Act V. Now comes the part that is omitted in all the obituaries. A few weeks later, still 1985. The Apple laser printer appears on the market. And it prints like a professional printer, plug and play, 50 different fonts, some very convincing ones. Your manuscript looks just great, your letter looks just great, your writ, opinion, table of content, graphics (Graphics) they all look great. It looks almost as if you can stop arguing, just putting your breath-taking graphics of the front page of your important contribution (the PC-world of MS-DOS, might, just might be able to connect to some laser printer and print something in Courier font until the next software glitch puts an end to such pretentiousness) but we, with our Apple laser printer, we rool (we meant "rule," but rool is even better) we rule the world. My research grant applications are looking so much better than those of the competition, I'm collecting one grant after the other, until I get a Pioneer Grant from the Dutch goverment that allows me to start my own research institute, the Applied Logic Laboratory. I'm still convinced that my success in those years hinged on the flawless Macintosh laser print of my submission, and in particular on the flawless laserprinted  tables of content done by the best text processor of those days, Wordperfect. For example, the committee for the Pioneer grant met only once, with forty longish application to evaluate, and only one grant to award. You an bet that they started reading the stuff when stepping on the train for their meeting in The Hague (much Dutch work gets done on trains, as Paul Krugman), and they had barely time to read the tables of content. Mine was the best.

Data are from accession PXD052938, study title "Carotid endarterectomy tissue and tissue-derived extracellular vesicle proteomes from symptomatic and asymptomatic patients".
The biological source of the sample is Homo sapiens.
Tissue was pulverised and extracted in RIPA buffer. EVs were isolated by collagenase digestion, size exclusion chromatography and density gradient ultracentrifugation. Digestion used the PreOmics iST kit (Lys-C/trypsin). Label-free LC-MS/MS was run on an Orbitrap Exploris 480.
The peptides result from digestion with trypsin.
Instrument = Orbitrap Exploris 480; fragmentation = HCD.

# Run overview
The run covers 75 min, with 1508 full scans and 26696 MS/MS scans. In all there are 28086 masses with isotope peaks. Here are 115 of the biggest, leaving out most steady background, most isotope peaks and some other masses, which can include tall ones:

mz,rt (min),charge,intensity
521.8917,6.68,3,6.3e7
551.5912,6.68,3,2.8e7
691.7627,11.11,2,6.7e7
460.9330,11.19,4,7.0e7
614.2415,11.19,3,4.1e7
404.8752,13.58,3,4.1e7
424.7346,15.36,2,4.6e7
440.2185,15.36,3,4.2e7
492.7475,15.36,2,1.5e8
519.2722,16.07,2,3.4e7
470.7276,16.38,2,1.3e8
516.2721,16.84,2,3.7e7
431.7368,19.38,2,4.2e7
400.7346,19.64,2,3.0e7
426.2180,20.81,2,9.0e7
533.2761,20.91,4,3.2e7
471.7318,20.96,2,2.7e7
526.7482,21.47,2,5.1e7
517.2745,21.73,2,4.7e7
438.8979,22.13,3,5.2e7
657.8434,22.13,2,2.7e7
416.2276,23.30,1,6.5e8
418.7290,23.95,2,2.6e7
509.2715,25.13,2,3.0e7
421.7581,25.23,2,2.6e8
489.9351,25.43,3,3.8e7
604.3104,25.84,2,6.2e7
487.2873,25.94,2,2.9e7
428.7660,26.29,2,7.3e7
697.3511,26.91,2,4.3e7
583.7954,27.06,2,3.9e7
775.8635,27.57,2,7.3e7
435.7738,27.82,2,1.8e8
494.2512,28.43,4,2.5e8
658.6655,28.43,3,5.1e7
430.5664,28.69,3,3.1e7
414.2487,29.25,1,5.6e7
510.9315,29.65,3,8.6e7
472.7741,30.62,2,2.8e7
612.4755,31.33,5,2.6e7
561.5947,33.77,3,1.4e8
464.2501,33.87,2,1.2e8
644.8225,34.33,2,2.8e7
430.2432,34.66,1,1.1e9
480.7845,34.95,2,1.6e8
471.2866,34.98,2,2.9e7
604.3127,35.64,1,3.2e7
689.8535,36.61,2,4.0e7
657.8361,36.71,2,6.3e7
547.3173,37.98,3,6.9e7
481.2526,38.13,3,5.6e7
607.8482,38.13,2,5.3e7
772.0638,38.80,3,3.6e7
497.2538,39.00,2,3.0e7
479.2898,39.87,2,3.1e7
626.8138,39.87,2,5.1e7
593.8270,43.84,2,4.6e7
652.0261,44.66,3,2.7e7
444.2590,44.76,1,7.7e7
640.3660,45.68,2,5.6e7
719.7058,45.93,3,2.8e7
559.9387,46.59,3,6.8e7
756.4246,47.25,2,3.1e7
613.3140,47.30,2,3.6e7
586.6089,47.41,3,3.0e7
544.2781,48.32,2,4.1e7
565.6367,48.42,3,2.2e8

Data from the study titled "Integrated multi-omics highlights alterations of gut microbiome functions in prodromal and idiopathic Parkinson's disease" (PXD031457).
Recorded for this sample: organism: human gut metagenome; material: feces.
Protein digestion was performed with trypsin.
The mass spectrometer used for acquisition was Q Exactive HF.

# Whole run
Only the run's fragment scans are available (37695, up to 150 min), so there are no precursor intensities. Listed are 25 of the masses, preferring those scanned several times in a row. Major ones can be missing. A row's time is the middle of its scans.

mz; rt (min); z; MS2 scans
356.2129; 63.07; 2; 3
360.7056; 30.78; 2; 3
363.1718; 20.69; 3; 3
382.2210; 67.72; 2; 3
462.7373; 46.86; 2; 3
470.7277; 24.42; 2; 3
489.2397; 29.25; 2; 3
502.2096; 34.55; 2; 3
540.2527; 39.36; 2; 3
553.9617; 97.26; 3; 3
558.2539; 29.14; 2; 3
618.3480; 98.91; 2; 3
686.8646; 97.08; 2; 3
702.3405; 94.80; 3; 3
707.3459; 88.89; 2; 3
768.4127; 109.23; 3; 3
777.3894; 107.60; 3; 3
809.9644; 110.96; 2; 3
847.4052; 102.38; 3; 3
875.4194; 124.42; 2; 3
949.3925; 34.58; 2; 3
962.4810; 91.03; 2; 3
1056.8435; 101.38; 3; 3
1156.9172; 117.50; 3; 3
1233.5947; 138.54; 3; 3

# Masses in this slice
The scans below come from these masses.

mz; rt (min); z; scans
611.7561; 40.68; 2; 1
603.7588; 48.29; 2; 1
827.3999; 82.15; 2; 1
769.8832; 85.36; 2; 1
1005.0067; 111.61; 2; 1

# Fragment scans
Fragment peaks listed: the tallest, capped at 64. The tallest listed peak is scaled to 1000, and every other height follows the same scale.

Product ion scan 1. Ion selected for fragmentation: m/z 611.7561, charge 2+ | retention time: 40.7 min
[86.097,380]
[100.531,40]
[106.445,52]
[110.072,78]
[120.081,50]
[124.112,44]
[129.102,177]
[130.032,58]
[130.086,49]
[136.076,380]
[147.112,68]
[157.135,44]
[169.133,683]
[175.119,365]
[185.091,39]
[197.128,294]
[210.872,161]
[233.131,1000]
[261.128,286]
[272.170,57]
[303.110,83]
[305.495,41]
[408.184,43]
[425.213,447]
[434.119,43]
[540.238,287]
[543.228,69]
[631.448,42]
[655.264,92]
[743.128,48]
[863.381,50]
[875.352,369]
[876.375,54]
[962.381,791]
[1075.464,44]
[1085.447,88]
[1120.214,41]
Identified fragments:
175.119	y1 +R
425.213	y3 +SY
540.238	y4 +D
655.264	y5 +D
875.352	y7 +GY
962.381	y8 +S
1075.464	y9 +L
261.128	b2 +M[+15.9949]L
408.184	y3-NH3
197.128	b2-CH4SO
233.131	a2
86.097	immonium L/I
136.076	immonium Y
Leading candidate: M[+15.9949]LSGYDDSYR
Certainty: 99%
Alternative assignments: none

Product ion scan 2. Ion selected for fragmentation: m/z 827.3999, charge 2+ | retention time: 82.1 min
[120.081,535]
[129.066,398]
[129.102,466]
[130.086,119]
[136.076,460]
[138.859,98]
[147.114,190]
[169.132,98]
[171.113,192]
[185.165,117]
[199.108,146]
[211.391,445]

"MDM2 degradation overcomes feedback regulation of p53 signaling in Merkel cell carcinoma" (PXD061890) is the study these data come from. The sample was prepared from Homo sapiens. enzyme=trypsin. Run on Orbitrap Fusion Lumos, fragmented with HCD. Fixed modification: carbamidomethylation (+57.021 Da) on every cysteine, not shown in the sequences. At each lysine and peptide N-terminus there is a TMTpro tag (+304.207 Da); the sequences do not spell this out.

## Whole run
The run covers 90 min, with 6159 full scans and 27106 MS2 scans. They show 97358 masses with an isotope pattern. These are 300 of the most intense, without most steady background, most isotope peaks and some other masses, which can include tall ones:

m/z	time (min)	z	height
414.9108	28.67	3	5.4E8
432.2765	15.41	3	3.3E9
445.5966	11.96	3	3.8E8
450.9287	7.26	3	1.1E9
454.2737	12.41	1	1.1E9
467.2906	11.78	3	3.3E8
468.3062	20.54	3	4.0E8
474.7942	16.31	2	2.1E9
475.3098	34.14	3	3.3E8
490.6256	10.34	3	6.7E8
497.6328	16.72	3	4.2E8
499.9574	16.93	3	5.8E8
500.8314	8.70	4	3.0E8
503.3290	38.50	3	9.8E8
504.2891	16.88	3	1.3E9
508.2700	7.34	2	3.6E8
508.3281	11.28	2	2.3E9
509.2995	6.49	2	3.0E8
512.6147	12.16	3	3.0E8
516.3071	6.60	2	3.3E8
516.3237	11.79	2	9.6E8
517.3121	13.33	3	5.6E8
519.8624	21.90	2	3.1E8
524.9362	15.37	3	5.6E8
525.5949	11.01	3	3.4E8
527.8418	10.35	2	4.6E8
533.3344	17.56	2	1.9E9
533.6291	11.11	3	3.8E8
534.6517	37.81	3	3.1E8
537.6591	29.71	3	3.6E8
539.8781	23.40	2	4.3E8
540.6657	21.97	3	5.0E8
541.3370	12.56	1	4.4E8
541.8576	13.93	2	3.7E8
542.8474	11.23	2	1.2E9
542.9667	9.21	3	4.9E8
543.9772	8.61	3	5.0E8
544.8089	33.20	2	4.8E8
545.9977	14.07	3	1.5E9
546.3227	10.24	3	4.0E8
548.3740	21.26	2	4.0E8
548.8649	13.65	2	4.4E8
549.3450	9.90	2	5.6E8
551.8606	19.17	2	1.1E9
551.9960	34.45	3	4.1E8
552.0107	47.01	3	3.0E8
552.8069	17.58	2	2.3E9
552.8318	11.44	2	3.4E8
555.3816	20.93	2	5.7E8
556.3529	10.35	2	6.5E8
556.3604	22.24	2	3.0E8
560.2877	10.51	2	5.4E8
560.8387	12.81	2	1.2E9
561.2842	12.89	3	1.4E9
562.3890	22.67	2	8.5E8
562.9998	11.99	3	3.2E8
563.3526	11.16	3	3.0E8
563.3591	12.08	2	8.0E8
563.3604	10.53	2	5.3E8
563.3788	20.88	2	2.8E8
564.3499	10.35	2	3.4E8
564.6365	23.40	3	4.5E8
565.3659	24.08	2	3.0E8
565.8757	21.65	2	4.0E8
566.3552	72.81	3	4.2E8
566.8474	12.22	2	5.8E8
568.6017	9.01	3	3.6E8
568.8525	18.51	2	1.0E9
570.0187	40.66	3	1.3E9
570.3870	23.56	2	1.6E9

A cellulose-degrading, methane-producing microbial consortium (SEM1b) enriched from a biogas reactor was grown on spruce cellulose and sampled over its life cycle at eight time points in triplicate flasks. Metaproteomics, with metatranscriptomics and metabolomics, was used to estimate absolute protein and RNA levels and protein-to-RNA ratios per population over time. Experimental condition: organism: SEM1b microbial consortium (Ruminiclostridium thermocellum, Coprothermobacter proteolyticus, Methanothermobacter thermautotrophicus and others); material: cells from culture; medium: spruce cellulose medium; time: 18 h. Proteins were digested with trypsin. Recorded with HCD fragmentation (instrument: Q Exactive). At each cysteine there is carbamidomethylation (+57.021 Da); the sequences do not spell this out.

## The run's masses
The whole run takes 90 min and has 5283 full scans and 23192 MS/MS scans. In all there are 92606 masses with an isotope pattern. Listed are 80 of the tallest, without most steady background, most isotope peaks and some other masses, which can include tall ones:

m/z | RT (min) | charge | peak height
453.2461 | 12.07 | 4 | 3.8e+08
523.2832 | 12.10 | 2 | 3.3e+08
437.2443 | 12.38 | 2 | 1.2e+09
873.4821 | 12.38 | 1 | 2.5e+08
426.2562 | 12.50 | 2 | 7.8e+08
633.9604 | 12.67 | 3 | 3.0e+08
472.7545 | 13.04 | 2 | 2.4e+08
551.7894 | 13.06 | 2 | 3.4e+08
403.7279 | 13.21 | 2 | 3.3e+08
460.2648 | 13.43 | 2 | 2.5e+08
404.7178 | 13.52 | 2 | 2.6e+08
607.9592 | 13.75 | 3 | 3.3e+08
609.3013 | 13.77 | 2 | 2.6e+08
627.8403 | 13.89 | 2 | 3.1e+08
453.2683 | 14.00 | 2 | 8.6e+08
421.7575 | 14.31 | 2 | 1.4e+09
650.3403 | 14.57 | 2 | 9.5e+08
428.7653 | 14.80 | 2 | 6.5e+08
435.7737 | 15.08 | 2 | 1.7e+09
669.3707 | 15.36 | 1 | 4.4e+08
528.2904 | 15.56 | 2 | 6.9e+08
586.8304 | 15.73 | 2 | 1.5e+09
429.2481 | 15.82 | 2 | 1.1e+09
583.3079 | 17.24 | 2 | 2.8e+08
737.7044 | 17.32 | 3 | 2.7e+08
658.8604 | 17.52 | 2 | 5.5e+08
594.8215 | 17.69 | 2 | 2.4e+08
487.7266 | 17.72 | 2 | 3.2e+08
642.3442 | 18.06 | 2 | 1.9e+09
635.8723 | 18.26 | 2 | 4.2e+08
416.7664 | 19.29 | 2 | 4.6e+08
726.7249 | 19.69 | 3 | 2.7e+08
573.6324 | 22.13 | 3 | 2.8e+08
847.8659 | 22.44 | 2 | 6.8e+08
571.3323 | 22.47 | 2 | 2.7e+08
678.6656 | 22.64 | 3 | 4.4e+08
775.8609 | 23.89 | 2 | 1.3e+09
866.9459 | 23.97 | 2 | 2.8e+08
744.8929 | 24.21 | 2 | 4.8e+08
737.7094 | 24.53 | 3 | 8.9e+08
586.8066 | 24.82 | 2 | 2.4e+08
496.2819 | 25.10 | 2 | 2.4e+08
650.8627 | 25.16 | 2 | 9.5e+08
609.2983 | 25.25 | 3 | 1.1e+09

Anyhow, the laser printer constituted a quantum leap, and many people understood, got their Macintosh laser act together, bought the stuff. and saved the company.

Stay tuned.


Act VI.  It's three years later 1988, and I'm back in Amsterdam. The Macintosh II appears on the market, the first bona fide machine with a color screen. Somebody wrote a program that would generate Mandelbrot's fractals in real time and the annual Dutch software exhibition features nothing but magic lanterns that move according to the incorruptible logic of Mandelbrot's algorithm.